I know the title of this post will get all kinds of visitors to this blog but everything has a price. Okay, so this is about sex in Indian art, something I might have touched upon mostly in my posts on M.F. Hussain.
One of the first cries in the defence of Hussain is how sex and nudity were “very much a part of ancient/medieval Indian art.” This is usually followed by the much-abused example of Khajuraho. And then the defence stops at that.
To understand the role and place of sex in Indian art in today’s context, it is important to examine our own attitudes towards sex. It is not entirely inaccurate to say these attitudes are shaped by the Christian orientation: as sin. It is everywhere. From a third-rate pornographic magazine to the more mainstream Cosmopolitan, we see, read, and listen to sex referred to in such glorious terms as carnal craving, dirty delight, and sinful sensuality. We certainly don’t interpret these words literally but what propels associating sex with those particular words? Any guesses which dominant world religion gifted us this association?
It is also interesting to trace the rough timeline when Khajuraho became famous as an erotic-art tourist destination. A safe estimate would be around the time when the West became “sexually liberated.” In other words, when Western women began to speak about sex publicly and demanded equal rights to have sex. As is the case in most other fields, a few years later, India followed suit and suddenly rediscovered the abundant sensuality lying in its own backyard: from Kamasutra to Khajuraho. Scholars furiously began a singleminded pursuit of digging into India’s past to unearth mountains of eroticism in prose, verse, music, mythology, drama, painting, and folk. Thus is preserved our glorious past.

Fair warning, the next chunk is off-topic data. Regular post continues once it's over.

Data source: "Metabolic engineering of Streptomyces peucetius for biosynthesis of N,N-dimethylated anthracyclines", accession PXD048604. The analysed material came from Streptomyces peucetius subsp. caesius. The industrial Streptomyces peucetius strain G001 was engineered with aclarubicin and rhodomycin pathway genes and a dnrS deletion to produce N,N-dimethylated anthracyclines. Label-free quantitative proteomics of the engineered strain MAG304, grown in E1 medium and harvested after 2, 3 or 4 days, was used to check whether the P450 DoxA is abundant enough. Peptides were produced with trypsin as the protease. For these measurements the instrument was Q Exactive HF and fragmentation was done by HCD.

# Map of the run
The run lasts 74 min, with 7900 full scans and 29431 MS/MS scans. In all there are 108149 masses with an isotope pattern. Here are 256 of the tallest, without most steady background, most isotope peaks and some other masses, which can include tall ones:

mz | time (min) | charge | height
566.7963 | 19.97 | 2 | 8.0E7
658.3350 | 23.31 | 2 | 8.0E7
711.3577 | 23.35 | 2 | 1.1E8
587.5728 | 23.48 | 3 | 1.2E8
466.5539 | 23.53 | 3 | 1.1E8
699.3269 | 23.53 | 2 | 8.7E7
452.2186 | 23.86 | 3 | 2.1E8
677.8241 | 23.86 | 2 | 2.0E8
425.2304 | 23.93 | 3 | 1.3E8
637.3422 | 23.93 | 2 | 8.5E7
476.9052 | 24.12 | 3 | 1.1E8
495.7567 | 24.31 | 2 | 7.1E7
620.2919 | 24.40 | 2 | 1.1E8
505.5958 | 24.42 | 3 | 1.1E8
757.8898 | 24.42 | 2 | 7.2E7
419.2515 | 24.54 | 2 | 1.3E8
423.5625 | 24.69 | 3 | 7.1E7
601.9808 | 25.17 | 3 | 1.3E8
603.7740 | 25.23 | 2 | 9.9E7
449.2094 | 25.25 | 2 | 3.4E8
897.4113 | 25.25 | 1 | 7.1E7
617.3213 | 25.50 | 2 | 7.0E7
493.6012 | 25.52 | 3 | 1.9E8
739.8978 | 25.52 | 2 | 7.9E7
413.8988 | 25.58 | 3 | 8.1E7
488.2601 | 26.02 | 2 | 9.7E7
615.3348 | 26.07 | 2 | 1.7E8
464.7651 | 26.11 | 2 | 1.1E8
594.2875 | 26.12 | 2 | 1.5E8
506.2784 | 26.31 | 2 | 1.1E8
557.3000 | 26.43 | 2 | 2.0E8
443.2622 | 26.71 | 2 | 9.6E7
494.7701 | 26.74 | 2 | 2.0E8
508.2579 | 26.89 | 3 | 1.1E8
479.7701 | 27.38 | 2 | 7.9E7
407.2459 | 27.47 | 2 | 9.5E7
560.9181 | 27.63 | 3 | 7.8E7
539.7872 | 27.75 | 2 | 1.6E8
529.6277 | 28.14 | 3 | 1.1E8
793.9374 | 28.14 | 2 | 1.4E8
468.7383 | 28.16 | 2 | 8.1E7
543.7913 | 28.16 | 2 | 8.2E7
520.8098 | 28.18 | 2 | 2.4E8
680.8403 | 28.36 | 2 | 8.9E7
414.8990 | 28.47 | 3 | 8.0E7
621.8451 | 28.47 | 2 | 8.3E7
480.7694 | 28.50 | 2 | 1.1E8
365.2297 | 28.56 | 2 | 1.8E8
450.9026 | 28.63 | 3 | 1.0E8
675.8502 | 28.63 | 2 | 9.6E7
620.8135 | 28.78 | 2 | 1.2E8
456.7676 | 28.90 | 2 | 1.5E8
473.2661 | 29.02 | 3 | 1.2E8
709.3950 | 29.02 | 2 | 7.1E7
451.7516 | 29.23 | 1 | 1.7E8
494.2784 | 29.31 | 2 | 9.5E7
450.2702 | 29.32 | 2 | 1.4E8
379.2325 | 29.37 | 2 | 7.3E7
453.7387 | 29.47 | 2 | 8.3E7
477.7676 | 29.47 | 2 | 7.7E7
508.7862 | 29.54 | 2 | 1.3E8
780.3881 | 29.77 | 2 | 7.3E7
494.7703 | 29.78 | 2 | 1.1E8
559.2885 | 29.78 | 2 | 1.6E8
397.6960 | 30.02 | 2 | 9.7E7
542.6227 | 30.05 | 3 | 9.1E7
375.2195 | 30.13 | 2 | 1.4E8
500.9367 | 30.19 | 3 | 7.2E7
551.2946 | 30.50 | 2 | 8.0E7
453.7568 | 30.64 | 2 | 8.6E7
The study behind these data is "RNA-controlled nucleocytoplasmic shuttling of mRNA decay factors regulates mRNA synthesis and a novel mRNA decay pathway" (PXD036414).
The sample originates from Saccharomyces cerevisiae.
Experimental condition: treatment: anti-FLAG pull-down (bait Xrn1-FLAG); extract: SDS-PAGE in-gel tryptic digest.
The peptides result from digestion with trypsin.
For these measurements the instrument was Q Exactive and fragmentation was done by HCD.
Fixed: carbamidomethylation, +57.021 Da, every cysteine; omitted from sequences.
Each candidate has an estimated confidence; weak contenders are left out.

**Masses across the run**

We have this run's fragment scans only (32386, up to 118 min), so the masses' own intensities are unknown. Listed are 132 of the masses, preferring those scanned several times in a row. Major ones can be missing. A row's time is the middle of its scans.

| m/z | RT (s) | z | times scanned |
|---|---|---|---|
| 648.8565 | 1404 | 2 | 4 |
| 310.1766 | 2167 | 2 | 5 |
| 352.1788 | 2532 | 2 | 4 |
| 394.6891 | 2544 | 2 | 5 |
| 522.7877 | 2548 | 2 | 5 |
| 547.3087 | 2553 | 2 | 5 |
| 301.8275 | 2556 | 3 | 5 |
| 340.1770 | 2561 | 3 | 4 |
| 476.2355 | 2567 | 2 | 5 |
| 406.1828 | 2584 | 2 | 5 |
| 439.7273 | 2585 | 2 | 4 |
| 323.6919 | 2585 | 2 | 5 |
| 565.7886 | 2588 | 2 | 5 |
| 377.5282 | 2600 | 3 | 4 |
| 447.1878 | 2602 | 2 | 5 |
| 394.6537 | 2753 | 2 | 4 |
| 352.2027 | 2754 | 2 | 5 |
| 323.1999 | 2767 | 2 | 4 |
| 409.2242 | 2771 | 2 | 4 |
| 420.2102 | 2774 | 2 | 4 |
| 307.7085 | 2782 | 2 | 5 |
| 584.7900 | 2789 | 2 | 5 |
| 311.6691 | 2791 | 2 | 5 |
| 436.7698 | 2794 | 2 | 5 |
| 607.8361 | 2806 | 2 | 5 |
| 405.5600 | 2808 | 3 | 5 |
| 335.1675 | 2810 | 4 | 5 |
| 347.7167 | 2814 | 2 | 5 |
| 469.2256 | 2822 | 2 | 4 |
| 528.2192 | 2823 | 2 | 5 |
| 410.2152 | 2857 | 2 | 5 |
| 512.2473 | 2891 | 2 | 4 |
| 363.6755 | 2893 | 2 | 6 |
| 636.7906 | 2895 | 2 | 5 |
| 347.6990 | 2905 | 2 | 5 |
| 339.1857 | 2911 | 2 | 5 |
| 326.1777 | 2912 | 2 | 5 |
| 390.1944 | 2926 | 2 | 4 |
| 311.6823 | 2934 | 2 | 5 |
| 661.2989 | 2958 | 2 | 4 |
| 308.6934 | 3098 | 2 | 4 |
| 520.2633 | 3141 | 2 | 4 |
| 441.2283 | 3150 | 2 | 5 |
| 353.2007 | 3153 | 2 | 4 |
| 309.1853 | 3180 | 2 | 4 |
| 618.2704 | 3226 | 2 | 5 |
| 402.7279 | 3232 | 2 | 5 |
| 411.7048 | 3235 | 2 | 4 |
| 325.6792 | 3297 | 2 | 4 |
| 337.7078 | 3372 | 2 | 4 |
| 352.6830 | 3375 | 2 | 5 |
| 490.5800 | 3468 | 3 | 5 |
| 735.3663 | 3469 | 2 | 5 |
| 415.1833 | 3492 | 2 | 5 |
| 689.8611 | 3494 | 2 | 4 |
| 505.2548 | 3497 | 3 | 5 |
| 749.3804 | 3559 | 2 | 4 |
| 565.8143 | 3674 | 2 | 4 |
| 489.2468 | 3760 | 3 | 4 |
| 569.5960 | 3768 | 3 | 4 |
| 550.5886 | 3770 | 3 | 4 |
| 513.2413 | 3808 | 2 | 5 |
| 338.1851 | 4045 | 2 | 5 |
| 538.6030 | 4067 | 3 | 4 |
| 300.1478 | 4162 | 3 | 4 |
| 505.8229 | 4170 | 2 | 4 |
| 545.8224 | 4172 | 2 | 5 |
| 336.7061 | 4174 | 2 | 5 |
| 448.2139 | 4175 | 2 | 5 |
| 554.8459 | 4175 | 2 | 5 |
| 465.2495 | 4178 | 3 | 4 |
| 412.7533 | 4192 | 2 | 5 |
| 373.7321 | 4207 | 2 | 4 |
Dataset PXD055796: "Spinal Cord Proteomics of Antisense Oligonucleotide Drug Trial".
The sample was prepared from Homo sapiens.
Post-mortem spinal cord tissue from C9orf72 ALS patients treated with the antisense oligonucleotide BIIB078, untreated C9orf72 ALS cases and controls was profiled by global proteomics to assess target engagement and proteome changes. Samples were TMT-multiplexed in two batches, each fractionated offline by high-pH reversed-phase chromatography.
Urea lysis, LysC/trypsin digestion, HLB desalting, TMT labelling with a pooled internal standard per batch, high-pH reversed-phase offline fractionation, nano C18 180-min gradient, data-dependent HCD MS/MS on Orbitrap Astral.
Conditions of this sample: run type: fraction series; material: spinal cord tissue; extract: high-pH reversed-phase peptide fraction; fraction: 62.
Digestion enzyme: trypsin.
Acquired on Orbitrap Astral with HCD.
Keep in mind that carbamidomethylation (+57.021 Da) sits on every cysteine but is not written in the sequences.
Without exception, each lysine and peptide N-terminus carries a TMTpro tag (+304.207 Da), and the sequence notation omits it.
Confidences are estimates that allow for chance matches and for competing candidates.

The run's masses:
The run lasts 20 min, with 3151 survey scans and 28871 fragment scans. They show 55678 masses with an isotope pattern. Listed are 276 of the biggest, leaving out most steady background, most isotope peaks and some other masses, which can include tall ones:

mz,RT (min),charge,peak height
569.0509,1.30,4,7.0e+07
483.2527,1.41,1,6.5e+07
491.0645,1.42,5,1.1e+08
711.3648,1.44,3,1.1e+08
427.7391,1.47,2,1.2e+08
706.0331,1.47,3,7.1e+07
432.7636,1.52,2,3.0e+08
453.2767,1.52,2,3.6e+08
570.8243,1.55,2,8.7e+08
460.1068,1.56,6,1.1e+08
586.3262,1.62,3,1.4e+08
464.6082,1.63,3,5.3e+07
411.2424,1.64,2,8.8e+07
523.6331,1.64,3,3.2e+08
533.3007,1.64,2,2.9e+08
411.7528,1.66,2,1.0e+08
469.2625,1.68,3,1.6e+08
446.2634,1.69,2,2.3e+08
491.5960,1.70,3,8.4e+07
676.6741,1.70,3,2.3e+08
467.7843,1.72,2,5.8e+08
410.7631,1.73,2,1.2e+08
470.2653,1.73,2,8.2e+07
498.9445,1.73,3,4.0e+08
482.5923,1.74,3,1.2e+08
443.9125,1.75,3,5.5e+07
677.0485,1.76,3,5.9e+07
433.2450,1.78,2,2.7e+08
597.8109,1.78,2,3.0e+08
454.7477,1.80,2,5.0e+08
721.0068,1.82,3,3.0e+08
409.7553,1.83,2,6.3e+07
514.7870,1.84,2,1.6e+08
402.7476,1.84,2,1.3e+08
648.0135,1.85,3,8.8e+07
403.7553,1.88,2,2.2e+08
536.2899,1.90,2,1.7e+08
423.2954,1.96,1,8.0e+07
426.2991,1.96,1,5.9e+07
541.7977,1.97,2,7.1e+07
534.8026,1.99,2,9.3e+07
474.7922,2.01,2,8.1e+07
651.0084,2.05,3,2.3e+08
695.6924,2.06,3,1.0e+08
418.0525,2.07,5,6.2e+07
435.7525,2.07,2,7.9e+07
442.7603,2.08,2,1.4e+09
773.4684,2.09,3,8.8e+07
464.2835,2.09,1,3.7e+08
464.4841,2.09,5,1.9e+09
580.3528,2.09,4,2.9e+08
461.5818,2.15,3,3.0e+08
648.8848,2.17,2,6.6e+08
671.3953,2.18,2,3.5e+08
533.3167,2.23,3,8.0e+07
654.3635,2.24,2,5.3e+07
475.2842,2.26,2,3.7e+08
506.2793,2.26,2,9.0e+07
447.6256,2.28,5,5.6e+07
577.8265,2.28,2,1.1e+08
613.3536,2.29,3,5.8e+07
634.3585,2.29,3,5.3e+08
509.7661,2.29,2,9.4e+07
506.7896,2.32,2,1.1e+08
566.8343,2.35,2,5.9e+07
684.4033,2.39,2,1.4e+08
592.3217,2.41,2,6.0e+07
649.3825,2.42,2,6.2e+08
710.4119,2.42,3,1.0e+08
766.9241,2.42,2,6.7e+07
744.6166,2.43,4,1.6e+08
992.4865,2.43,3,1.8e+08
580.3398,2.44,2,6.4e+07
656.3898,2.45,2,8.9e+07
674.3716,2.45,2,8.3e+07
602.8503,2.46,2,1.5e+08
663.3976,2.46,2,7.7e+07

So why then was sex so ubiquitous in Indian art? And why do large numbers of Indians find the sex as depicted by today’s Indian artists so offensive? And why has no notable artist emerged out of India in the last 150 years? Or no temple-architecture/scultpure bordering on the scale of India’s past? Thankfully, Indian regional literature or classical music is not this unfortunate.
I don’t consider as artists the likes of Raja Ravi Varma or Nandalal Bose or a host of other similar folks. Irrespective of what erudite art “interpreters” and academics say. I have rather hazily commented on these in the past.
With no further digression, we turn to Ananda Coomaraswamy. In his masterly and comprehensive Aims and methods of Indian Art, he says
By many students, the sex symbolism of some Indian religious art is misconceived: but to those who comprehend the true spirit of Indian thought, this symbolism drawn from the deepest emotional experiences is proof of the power and truth alike of the religion and the art. India draws no distinction between sacred and profane love. All love is a divine mystery; it is the recognition of Unity. Indeed, the whole distinction of sacred and profane is for India meaningless….
This is the answer as to why millions of Indians are offended by Hussain’s, and that Baroda brat’s masterpieces, but worship the nudity/eroticism depicted in Hindu temples. Popular opinion says it is the nudity that offends these people. Here is Monier Williams, quoted by Coomaraswamy, on how sex is regarded in Indian thought: